protected by the Fifth Amendment, since what New York treats as alike the federal law deems unlike by a law designed to injure the same class the State seeks to protect. New York’s actions were a
proper exercise of its sovereign authority. They reflect both the community’s considered perspective on the historical roots of the institution of marriage and its evolving understanding of the meaning
of equality. Pp. 13–20.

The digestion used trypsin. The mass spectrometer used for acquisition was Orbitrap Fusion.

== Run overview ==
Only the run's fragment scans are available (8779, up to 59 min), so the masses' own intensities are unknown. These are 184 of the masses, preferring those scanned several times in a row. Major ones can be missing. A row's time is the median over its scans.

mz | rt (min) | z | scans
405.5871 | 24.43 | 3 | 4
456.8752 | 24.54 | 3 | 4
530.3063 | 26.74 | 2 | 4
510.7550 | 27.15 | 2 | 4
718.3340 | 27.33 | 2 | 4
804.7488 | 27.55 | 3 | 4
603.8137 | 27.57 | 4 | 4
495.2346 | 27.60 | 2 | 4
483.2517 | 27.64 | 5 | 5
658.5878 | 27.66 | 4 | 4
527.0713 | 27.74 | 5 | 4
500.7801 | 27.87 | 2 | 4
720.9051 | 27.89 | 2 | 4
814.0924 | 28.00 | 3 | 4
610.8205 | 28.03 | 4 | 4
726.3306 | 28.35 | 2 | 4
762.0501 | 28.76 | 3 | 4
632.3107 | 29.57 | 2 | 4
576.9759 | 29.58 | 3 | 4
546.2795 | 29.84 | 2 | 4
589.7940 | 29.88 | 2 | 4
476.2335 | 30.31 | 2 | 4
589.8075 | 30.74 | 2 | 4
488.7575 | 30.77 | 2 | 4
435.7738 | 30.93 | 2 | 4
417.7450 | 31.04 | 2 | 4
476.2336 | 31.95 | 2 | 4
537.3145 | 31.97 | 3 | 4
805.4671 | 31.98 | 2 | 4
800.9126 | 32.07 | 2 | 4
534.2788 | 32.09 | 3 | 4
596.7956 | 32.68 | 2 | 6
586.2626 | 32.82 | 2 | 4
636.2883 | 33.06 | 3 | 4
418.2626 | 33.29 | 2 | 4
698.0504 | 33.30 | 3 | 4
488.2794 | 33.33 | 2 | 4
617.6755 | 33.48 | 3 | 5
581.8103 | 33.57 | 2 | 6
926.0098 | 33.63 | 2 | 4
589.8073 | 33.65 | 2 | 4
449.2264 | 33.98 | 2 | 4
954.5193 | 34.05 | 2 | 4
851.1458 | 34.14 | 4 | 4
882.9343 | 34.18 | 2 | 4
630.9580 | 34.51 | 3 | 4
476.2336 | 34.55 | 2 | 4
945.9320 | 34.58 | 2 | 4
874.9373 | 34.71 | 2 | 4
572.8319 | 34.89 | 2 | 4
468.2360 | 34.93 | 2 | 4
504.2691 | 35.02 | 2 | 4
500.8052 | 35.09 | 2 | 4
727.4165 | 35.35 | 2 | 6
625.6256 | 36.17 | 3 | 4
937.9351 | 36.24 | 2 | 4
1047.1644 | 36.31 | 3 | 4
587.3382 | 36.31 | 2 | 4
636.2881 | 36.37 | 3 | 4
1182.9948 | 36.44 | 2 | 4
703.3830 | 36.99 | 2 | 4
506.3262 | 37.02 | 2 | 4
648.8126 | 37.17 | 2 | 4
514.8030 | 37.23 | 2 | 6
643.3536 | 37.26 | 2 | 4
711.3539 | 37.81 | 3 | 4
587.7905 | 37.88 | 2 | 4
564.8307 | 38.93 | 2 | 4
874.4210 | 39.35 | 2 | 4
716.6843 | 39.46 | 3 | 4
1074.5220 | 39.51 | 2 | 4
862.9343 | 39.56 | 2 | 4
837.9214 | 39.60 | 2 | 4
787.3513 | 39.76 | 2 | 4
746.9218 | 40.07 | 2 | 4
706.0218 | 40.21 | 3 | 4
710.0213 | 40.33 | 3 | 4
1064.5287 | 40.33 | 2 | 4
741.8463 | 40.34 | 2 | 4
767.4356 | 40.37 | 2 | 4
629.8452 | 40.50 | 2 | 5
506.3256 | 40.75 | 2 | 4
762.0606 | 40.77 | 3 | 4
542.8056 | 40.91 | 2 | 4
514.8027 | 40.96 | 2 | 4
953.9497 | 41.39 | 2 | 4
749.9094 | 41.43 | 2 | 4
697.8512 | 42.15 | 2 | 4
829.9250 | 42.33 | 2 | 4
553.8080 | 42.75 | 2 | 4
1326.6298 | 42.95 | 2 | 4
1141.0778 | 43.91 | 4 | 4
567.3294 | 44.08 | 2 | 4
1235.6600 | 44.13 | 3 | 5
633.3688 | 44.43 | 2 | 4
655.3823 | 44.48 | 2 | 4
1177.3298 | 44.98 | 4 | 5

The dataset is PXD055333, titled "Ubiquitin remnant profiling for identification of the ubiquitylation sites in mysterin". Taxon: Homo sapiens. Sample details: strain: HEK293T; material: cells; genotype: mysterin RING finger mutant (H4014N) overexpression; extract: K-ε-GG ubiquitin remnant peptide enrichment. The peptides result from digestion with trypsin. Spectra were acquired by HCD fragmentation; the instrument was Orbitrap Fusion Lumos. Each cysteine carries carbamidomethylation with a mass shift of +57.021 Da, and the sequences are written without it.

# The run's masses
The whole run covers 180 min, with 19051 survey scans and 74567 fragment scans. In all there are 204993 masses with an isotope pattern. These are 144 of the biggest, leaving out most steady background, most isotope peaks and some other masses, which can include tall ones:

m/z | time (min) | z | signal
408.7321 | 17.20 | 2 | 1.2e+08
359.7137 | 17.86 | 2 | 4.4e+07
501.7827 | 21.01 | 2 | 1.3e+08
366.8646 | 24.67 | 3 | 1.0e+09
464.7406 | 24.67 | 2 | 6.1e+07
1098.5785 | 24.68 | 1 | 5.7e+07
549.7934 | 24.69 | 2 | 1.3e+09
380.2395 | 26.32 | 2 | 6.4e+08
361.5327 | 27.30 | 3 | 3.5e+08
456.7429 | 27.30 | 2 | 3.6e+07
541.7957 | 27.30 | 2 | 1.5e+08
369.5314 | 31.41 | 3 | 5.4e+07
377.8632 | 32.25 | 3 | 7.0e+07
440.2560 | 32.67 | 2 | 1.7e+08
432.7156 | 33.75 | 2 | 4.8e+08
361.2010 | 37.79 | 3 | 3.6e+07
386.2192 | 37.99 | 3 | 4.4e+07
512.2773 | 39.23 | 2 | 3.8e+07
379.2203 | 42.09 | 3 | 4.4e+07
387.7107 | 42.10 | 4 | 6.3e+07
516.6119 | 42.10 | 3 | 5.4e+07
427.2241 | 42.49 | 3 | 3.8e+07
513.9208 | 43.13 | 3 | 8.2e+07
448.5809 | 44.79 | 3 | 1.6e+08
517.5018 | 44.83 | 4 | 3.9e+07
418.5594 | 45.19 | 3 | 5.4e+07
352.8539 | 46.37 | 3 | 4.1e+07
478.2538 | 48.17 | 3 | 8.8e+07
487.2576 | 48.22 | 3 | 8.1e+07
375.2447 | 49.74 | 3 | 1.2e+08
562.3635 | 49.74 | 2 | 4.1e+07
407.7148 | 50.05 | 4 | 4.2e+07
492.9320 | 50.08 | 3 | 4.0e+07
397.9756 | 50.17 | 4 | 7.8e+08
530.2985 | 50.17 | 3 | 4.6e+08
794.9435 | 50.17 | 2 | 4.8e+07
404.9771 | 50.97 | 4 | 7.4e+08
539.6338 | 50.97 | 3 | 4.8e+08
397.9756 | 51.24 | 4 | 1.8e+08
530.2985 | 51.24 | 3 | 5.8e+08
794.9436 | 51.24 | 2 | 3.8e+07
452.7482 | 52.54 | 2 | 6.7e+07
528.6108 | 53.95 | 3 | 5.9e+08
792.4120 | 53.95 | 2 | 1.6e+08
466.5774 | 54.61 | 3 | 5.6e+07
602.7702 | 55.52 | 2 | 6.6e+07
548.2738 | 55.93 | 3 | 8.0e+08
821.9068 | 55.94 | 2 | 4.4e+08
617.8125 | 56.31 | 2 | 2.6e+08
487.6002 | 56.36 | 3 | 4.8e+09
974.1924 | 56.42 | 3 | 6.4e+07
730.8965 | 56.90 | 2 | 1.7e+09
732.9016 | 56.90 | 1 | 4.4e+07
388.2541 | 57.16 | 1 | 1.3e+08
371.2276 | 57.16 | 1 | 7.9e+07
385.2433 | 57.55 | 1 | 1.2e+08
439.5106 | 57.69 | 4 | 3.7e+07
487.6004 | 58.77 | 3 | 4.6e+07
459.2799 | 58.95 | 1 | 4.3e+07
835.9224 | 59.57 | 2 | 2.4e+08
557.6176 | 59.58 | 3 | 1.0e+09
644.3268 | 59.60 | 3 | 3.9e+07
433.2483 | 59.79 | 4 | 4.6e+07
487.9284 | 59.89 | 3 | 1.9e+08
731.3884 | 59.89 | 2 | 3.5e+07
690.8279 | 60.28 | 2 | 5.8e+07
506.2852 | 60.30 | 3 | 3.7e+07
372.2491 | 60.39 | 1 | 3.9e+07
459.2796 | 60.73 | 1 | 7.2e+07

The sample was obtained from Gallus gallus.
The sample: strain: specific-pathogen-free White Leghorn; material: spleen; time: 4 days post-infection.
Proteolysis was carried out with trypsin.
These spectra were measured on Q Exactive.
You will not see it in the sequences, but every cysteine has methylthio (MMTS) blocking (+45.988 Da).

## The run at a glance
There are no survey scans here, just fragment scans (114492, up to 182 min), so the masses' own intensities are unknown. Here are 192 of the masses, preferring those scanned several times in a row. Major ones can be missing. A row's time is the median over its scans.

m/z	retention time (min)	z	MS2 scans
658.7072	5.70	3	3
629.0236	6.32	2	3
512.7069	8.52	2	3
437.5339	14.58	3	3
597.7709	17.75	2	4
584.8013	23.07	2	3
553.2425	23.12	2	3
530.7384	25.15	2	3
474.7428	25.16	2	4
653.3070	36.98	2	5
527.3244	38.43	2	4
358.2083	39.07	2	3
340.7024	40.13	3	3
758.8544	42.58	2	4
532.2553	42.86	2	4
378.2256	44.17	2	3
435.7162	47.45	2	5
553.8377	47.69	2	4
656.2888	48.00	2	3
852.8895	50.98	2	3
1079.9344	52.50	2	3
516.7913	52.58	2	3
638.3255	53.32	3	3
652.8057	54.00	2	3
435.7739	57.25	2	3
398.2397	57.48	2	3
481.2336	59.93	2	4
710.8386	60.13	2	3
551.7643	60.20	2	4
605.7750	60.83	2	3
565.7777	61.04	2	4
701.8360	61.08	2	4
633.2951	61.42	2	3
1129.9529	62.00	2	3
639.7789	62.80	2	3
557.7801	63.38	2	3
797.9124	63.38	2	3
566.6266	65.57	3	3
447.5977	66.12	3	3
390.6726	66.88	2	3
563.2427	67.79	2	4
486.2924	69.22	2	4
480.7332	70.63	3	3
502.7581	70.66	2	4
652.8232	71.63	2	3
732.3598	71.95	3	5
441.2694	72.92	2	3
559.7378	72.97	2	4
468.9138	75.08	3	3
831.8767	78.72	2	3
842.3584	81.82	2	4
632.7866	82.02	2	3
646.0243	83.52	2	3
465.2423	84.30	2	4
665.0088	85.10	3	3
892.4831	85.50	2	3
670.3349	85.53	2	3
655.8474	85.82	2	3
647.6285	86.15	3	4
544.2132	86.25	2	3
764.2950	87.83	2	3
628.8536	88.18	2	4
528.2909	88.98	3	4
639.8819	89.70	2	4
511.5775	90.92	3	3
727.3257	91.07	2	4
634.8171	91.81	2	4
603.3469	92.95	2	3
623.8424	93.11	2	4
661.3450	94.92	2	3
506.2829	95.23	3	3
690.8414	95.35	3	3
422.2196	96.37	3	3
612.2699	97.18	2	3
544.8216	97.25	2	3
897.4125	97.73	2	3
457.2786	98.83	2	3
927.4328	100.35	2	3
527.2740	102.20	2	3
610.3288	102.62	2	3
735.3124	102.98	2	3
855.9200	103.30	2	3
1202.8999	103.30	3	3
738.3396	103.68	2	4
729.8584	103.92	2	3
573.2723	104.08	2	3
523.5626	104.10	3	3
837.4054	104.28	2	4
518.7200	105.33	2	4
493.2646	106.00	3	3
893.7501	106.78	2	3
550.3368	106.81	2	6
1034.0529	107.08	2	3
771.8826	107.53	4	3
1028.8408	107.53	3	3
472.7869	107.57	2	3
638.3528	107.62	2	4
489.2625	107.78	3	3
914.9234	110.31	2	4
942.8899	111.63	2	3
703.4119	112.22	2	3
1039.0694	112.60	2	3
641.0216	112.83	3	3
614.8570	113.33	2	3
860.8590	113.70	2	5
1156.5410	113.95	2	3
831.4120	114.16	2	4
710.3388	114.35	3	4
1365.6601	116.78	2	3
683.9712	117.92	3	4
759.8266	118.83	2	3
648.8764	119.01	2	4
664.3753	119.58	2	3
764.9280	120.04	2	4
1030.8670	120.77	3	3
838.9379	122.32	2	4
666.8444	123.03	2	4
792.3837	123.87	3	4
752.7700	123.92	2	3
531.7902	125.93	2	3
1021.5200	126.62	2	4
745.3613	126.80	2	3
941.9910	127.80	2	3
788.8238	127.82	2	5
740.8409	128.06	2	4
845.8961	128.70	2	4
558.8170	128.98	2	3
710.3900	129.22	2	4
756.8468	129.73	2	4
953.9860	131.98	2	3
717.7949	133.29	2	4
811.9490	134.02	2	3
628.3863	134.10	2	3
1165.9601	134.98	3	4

However, it is pretty good evidence that this is not a case championing the federal principle when it has already inspired at least one state official in Pennsylvania to refuse to support Pennsylvania’s own Defense Of marriage Act. What we have is surely federal judicial tyranny and not a reigning in of intrusion. That is because the language above is only part of the total majority opinion published in the case. I empathize with those who see same sex marriage as a terribly destructive social development threatening their children but I agree with the US Supreme Court that DOMA should have been struck down because it is a state matter. In practice that would mean the Feds would have to say that we will a lot some percentage of the benefits due to married persons to the states in the name of those same sex couple Sates recognize as married for them to distribute along with of the persons to the extent we see it as in the states purview. We do not accept them as married here (that part of DOMA stands) and we will pay more for those we endorse as married but we recognize the stae defines marriage and helps collect taxes and in this case enforce laws and so some percentage of the funds involved pertain to such authorities of the states and that percentage will be refunded or allowed to the states to redistribute to those they have earmarked. The same sex marriages may be immoral and destructive of good order but they are a domestic regime. Those domestic regimes are in the authority of the States.